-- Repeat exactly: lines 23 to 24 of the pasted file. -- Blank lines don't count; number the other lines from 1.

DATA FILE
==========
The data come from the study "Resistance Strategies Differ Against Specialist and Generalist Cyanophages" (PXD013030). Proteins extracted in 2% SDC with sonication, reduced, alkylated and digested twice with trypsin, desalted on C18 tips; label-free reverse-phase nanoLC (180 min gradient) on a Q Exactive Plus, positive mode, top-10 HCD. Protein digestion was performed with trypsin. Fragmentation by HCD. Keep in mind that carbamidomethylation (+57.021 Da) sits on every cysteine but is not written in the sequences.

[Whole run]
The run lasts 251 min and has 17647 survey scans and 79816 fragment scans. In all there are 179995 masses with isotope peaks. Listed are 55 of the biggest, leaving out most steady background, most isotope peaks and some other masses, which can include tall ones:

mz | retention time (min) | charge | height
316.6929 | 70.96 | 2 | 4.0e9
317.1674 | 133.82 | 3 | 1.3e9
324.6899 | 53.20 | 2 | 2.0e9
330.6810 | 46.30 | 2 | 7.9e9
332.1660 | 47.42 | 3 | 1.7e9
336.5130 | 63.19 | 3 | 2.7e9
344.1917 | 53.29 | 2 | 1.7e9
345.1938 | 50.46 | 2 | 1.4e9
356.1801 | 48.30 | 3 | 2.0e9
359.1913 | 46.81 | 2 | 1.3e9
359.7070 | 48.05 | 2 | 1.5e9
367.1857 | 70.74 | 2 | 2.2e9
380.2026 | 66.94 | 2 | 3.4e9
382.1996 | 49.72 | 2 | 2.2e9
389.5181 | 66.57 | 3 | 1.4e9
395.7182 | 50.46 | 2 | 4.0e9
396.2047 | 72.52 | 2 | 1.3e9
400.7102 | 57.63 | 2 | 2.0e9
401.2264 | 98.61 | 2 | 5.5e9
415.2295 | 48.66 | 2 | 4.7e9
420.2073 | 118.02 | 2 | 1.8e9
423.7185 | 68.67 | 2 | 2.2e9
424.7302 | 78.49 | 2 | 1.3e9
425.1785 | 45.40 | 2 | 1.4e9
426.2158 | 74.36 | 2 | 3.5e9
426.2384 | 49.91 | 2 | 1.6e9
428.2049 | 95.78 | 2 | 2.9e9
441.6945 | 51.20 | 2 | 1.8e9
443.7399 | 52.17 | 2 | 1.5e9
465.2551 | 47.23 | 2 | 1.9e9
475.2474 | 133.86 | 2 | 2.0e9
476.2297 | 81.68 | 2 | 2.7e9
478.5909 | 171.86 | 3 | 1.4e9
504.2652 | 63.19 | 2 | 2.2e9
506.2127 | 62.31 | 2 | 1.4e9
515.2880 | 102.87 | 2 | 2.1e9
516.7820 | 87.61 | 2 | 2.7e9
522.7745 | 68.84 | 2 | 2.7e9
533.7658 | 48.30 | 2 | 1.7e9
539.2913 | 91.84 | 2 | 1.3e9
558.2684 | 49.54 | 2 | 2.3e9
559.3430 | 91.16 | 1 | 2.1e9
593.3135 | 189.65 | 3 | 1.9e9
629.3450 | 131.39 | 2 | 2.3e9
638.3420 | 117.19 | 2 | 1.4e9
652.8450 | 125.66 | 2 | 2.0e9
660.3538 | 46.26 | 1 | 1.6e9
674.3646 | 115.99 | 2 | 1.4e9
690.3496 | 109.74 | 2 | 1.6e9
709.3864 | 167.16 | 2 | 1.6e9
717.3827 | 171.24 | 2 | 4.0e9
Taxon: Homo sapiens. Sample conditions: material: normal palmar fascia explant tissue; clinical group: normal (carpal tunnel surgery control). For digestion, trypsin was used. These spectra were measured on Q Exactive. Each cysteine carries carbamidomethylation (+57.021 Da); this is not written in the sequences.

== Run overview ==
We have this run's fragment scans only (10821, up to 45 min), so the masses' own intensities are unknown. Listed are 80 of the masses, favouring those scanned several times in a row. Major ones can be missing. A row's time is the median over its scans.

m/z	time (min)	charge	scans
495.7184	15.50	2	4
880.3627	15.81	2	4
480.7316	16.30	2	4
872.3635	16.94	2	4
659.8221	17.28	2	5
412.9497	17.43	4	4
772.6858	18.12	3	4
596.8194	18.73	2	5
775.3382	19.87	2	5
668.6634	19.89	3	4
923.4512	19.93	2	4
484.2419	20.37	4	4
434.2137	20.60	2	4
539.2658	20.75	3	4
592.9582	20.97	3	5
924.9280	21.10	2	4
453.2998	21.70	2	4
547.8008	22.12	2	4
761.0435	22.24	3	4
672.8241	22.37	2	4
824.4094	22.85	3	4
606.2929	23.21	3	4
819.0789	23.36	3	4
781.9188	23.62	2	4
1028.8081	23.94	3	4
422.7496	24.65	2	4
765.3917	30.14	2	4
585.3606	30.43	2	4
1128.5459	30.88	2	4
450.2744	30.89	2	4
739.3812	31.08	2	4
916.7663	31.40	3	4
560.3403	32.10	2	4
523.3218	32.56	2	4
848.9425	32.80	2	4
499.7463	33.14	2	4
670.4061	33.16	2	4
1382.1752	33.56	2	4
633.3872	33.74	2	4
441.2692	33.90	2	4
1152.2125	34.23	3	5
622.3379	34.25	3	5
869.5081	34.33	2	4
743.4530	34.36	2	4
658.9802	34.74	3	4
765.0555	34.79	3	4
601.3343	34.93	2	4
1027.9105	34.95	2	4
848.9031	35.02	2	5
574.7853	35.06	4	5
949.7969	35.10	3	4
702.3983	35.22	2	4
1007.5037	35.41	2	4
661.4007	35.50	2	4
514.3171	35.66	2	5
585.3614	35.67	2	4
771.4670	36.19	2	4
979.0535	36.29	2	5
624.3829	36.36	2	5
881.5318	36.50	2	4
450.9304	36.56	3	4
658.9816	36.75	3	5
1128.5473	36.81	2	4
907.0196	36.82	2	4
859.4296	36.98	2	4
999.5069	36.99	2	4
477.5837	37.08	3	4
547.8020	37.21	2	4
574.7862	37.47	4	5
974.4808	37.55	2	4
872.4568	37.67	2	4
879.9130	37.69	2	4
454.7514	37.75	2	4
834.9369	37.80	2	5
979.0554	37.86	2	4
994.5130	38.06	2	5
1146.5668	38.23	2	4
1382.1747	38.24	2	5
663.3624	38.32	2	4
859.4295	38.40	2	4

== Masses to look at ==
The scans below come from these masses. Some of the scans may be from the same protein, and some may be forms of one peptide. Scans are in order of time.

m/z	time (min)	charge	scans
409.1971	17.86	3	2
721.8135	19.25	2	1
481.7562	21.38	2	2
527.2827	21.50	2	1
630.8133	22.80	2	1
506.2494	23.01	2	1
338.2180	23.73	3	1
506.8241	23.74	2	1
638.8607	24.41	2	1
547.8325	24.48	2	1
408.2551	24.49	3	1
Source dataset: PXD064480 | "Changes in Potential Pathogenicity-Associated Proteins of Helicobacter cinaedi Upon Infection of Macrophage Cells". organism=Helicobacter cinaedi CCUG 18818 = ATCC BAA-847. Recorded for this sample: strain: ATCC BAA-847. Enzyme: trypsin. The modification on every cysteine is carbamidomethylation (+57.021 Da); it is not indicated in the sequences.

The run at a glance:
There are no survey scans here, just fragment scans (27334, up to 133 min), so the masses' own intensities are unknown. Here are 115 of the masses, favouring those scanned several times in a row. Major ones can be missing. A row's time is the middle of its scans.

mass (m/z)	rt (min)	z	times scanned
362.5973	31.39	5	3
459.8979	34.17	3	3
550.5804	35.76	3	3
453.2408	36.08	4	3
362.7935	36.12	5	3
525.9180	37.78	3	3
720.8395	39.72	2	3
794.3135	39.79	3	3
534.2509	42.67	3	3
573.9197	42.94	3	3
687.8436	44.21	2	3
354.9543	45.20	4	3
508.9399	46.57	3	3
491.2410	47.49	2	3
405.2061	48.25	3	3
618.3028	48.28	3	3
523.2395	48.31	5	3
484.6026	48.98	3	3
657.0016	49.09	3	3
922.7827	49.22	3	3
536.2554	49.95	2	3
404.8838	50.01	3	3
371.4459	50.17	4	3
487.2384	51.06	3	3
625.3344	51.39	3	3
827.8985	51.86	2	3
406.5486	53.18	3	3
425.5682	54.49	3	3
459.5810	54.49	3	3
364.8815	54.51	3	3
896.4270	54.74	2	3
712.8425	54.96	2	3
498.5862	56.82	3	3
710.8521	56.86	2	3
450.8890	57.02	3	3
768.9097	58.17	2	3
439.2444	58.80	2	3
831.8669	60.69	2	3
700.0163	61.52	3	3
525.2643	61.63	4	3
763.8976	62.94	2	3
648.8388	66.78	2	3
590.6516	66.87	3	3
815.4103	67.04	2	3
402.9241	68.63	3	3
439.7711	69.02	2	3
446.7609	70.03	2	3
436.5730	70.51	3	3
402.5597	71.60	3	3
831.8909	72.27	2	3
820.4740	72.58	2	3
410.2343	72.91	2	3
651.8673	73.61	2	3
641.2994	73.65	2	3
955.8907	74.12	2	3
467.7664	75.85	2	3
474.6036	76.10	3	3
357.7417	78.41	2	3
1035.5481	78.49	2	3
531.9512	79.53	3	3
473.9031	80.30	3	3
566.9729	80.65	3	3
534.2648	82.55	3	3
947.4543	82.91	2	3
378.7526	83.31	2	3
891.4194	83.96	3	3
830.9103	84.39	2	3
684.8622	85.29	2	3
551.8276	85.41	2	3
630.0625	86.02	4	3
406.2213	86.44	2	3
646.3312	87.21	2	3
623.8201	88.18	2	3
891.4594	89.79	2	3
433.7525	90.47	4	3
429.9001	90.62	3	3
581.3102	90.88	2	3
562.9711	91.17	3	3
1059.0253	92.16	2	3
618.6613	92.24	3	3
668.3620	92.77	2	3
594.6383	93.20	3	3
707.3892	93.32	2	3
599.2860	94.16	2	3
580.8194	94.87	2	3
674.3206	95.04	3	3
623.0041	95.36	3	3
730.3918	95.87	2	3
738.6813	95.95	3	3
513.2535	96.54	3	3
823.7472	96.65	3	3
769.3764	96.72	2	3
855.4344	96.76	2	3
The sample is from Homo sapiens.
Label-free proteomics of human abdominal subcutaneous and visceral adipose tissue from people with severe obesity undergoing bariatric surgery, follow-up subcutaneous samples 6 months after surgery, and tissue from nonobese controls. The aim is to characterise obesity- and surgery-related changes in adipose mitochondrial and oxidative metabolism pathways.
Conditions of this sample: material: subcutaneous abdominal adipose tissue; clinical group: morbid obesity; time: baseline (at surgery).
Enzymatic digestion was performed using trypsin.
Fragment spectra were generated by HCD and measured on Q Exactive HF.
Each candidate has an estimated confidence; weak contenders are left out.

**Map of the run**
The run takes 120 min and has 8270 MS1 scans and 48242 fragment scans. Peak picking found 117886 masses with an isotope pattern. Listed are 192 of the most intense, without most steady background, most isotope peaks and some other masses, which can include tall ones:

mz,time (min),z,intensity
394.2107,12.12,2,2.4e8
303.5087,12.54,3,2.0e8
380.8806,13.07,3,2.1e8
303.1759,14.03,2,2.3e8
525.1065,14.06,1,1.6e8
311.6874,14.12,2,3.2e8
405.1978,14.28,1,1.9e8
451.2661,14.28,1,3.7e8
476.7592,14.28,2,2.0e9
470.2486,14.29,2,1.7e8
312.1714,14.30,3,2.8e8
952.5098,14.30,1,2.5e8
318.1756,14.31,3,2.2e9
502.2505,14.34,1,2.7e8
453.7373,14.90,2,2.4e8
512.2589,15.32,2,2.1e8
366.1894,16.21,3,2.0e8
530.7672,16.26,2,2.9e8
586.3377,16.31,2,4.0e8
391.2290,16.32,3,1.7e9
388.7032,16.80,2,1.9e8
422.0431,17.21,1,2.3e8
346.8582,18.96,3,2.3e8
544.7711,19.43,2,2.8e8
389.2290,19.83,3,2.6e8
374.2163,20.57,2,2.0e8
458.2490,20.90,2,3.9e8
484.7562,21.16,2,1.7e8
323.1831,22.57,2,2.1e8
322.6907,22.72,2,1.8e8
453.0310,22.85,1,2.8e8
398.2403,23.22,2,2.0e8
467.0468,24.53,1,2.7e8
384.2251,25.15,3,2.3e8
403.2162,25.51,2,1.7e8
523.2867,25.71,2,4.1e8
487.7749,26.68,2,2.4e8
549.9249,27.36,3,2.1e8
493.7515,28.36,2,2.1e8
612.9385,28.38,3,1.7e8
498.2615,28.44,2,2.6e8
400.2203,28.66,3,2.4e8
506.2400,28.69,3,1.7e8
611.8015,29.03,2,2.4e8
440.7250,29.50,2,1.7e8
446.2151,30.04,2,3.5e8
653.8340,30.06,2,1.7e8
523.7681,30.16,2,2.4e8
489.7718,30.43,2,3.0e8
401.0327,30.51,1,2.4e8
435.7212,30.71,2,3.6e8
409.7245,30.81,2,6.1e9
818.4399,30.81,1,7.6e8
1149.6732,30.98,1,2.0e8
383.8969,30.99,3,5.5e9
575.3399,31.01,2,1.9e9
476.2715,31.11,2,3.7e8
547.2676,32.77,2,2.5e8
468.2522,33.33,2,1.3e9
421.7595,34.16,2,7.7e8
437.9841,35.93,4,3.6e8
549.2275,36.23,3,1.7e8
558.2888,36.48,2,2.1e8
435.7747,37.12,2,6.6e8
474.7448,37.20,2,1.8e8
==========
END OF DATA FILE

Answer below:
401.2264 | 98.61 | 2 | 5.5e9
415.2295 | 48.66 | 2 | 4.7e9